Expectations and Resentments
Blessed is the one who reads aloud the words of this prophecy, and blessed are those who hear, and who keep what is written in it, for the time is near. Revelation 1:3
We went to see The Jesus Revolution last night. I’d highly recommend it, but there was a brief subplot to which I found myself objecting. In this side story, a man, hopelessly addicted to drugs, was instantly healed when he encountered Christ. I’ve been delivered. My objection wasn’t that I don’t believe this can happen. I know those who’ve experienced a similar miracle. My objection rather, has to do with resentment. I wanted that miracle. In my own drug addiction, I went to God, begging for instant deliverance. Instead, he told me to confess, go to treatment, and change my life. I didn’t want to do any of those things, so I remained in my addiction, nearly destroying myself. I expected God to work in a certain way and when he didn’t do exactly what I wanted, I resented him for it.
I do this not infrequently. I know how the world should work and I expect God to make it so. When he doesn’t, I’m resentful. At the core of resentment is my unfair, unreasonable expectations. In my self-centeredness, I demand that God work on my timetable, doing what I think is best. If God is truly God though, then his ways are so far beyond me that I will rarely see or understand what he’s doing until he’s done it. The solution to my resentment is to trust God, not expecting him to do everything my way and in my timing.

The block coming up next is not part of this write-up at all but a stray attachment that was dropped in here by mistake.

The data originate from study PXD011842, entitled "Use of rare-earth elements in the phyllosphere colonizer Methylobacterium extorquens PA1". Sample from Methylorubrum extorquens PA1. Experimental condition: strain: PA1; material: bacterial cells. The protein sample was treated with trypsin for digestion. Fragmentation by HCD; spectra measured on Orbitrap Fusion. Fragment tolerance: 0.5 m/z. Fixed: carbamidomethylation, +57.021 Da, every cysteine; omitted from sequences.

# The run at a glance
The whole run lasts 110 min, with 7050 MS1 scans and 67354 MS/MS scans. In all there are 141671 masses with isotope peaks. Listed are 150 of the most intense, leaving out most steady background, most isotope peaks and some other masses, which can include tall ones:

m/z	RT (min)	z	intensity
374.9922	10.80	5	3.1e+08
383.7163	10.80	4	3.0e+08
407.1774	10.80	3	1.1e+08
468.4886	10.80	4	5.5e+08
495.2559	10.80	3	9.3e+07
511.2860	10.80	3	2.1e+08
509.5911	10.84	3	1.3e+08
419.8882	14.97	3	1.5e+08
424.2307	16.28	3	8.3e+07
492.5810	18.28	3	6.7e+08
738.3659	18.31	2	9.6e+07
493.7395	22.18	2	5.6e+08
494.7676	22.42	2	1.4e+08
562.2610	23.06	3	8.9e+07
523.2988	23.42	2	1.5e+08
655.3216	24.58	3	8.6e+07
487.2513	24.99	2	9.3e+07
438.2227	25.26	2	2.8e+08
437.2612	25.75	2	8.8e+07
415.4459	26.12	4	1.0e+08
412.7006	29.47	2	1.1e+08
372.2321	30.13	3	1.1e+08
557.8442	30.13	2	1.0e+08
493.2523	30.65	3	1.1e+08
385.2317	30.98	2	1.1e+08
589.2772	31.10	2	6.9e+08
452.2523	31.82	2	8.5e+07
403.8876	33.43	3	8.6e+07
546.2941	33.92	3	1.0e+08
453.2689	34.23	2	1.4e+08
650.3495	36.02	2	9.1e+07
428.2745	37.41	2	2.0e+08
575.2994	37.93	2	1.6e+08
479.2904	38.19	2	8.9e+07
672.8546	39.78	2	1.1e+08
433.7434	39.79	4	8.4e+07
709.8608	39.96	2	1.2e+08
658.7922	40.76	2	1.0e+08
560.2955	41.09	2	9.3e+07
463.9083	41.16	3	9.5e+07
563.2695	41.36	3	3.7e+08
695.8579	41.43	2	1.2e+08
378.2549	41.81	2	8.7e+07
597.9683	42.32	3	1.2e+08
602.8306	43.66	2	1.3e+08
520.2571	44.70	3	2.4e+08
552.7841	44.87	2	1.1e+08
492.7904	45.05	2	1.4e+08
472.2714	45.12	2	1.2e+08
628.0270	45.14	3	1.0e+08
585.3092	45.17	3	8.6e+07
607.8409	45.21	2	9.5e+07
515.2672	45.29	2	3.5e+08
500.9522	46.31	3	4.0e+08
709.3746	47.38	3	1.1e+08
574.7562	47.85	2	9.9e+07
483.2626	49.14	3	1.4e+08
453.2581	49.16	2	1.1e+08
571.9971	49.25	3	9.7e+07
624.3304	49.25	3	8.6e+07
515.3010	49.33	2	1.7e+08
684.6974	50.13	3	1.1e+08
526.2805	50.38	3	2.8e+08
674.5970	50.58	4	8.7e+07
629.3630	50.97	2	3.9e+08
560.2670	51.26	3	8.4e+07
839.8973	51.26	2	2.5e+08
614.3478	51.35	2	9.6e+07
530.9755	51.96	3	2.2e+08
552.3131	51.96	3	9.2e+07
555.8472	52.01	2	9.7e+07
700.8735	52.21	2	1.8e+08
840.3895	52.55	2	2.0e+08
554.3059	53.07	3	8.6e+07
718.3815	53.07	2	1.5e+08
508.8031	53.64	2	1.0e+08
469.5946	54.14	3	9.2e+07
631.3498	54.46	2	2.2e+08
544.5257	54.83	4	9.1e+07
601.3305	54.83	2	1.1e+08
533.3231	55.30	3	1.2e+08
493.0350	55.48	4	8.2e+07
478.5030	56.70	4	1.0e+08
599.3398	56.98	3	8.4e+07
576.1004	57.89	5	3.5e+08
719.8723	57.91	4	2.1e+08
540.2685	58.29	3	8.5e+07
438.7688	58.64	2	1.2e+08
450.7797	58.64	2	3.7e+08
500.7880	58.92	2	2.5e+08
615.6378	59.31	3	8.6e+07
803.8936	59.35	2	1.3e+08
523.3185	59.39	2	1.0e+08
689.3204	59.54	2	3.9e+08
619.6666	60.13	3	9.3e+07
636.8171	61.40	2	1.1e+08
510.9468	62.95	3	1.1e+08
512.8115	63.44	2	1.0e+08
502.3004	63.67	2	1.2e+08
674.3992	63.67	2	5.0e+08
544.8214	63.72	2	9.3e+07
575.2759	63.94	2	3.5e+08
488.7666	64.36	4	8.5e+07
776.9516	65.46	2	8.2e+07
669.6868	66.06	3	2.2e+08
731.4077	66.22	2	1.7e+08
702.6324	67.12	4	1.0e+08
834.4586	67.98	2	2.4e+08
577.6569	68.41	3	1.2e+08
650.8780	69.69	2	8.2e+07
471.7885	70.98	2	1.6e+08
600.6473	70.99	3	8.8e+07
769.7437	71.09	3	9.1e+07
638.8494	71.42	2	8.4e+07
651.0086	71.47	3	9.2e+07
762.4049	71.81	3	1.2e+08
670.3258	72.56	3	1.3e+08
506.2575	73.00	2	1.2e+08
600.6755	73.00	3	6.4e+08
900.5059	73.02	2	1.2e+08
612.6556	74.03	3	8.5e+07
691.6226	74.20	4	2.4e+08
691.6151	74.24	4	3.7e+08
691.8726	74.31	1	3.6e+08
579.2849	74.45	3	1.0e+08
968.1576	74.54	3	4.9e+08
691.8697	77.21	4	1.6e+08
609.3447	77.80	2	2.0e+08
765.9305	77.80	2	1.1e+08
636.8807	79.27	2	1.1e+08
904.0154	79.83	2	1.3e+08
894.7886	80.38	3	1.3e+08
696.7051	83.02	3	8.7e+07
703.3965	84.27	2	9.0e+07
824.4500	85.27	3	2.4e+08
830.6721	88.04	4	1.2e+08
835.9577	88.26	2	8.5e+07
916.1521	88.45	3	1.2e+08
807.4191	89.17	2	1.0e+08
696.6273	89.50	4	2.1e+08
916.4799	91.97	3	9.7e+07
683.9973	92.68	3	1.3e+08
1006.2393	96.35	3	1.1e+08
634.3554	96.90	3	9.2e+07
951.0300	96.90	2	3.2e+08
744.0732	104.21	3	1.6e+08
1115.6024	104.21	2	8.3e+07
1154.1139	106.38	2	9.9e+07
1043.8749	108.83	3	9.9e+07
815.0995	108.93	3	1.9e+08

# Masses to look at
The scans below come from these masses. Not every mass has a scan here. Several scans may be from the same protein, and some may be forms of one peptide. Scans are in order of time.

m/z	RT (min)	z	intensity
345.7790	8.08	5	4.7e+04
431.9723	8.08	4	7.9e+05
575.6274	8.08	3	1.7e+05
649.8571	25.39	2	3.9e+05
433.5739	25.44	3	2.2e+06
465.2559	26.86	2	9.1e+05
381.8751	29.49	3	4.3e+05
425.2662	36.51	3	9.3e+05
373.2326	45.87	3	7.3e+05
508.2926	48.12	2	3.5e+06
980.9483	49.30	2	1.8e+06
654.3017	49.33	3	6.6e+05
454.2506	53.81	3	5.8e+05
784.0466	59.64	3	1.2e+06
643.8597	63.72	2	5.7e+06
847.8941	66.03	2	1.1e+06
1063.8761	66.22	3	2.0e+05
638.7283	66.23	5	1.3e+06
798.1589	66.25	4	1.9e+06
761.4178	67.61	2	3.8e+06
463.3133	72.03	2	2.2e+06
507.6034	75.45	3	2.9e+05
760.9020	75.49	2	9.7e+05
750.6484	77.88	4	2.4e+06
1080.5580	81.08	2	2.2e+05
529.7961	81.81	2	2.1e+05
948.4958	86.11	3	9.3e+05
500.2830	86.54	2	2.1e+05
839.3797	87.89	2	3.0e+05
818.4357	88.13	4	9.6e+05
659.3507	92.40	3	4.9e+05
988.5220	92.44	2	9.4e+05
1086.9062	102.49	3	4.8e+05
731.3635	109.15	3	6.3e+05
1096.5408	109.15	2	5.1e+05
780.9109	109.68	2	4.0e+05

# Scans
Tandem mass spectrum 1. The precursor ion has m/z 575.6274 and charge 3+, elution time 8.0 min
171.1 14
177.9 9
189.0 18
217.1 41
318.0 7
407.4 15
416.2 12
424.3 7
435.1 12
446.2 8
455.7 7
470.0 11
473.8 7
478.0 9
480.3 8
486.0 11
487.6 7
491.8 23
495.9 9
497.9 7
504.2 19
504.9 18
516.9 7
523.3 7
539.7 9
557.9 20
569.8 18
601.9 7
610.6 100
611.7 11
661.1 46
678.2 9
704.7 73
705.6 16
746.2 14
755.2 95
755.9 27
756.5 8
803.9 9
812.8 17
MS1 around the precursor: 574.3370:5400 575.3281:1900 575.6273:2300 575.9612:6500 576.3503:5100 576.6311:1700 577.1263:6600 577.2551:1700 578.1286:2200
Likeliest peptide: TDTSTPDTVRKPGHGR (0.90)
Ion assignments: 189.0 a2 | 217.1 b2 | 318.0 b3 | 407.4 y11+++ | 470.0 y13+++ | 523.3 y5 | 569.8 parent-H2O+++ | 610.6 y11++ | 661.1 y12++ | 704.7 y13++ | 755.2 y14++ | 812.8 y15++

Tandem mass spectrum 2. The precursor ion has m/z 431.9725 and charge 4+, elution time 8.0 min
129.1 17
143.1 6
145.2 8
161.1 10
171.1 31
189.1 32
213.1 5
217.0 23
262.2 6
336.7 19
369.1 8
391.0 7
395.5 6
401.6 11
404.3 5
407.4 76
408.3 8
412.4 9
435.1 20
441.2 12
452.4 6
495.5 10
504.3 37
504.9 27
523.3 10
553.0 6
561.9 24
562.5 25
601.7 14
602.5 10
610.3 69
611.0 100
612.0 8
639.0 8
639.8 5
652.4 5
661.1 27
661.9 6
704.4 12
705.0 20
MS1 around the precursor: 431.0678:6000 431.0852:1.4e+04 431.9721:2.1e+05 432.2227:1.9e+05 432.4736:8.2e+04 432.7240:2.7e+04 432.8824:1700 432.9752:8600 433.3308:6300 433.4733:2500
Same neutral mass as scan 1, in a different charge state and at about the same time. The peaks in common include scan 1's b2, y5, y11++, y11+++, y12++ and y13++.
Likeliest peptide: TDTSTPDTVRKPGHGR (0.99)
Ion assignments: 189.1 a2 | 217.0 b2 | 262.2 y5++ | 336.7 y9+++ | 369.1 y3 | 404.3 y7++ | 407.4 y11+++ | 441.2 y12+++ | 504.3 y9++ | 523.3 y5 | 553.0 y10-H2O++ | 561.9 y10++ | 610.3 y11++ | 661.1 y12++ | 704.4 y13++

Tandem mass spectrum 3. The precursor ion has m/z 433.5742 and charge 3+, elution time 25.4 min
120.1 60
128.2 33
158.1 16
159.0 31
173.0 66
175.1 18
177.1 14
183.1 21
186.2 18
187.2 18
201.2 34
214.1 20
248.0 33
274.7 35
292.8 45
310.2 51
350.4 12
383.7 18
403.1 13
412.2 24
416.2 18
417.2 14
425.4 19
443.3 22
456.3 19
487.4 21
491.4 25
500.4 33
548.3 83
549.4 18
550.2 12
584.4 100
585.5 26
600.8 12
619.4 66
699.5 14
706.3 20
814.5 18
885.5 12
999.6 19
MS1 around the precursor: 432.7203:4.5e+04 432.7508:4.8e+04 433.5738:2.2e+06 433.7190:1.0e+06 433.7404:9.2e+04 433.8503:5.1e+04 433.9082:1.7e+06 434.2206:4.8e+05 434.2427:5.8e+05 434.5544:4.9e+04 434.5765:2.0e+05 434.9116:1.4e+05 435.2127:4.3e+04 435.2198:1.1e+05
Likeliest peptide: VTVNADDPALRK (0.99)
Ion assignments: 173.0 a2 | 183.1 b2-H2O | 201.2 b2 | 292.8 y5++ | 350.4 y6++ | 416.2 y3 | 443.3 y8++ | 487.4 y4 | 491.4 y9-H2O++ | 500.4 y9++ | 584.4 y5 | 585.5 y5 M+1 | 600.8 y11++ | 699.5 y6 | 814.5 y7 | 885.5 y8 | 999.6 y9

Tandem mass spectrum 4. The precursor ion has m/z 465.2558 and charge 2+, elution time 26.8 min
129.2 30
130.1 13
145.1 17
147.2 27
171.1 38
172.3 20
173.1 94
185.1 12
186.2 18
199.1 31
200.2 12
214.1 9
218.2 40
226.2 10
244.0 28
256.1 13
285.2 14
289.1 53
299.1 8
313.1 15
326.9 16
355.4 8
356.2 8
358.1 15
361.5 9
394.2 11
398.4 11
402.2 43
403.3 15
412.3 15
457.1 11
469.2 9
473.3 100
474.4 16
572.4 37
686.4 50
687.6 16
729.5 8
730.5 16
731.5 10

I suspect I’m not alone here. In reading today’s passage, I would bet that Christians through the centuries have had unmet expectations of God. In the passage, John prophesied about the end of the world, declaring that the time is near. It wasn’t though, not by our standards. It’s been 2,000 years. Has any of this stuff happened? No? Well then where is God? What is he doing? In believing, we have expectations. When they’re not met, we experience doubt and resentment.
If I’m disappointed in my faith, either God’s doing something wrong or I am. One thing I’ve learned through my addiction is that the failure is never with God. If one of us is in the wrong, it’s me. I have flawed expectations. I have misconceptions. God’s timing isn’t my timing. Yes, I can expect that God loves me and forgives me, but I don’t get to dictate how he runs the world. My job is to daily point my life at him, trusting and obeying him. If I find myself resentful, it’s because I’ve not been doing that.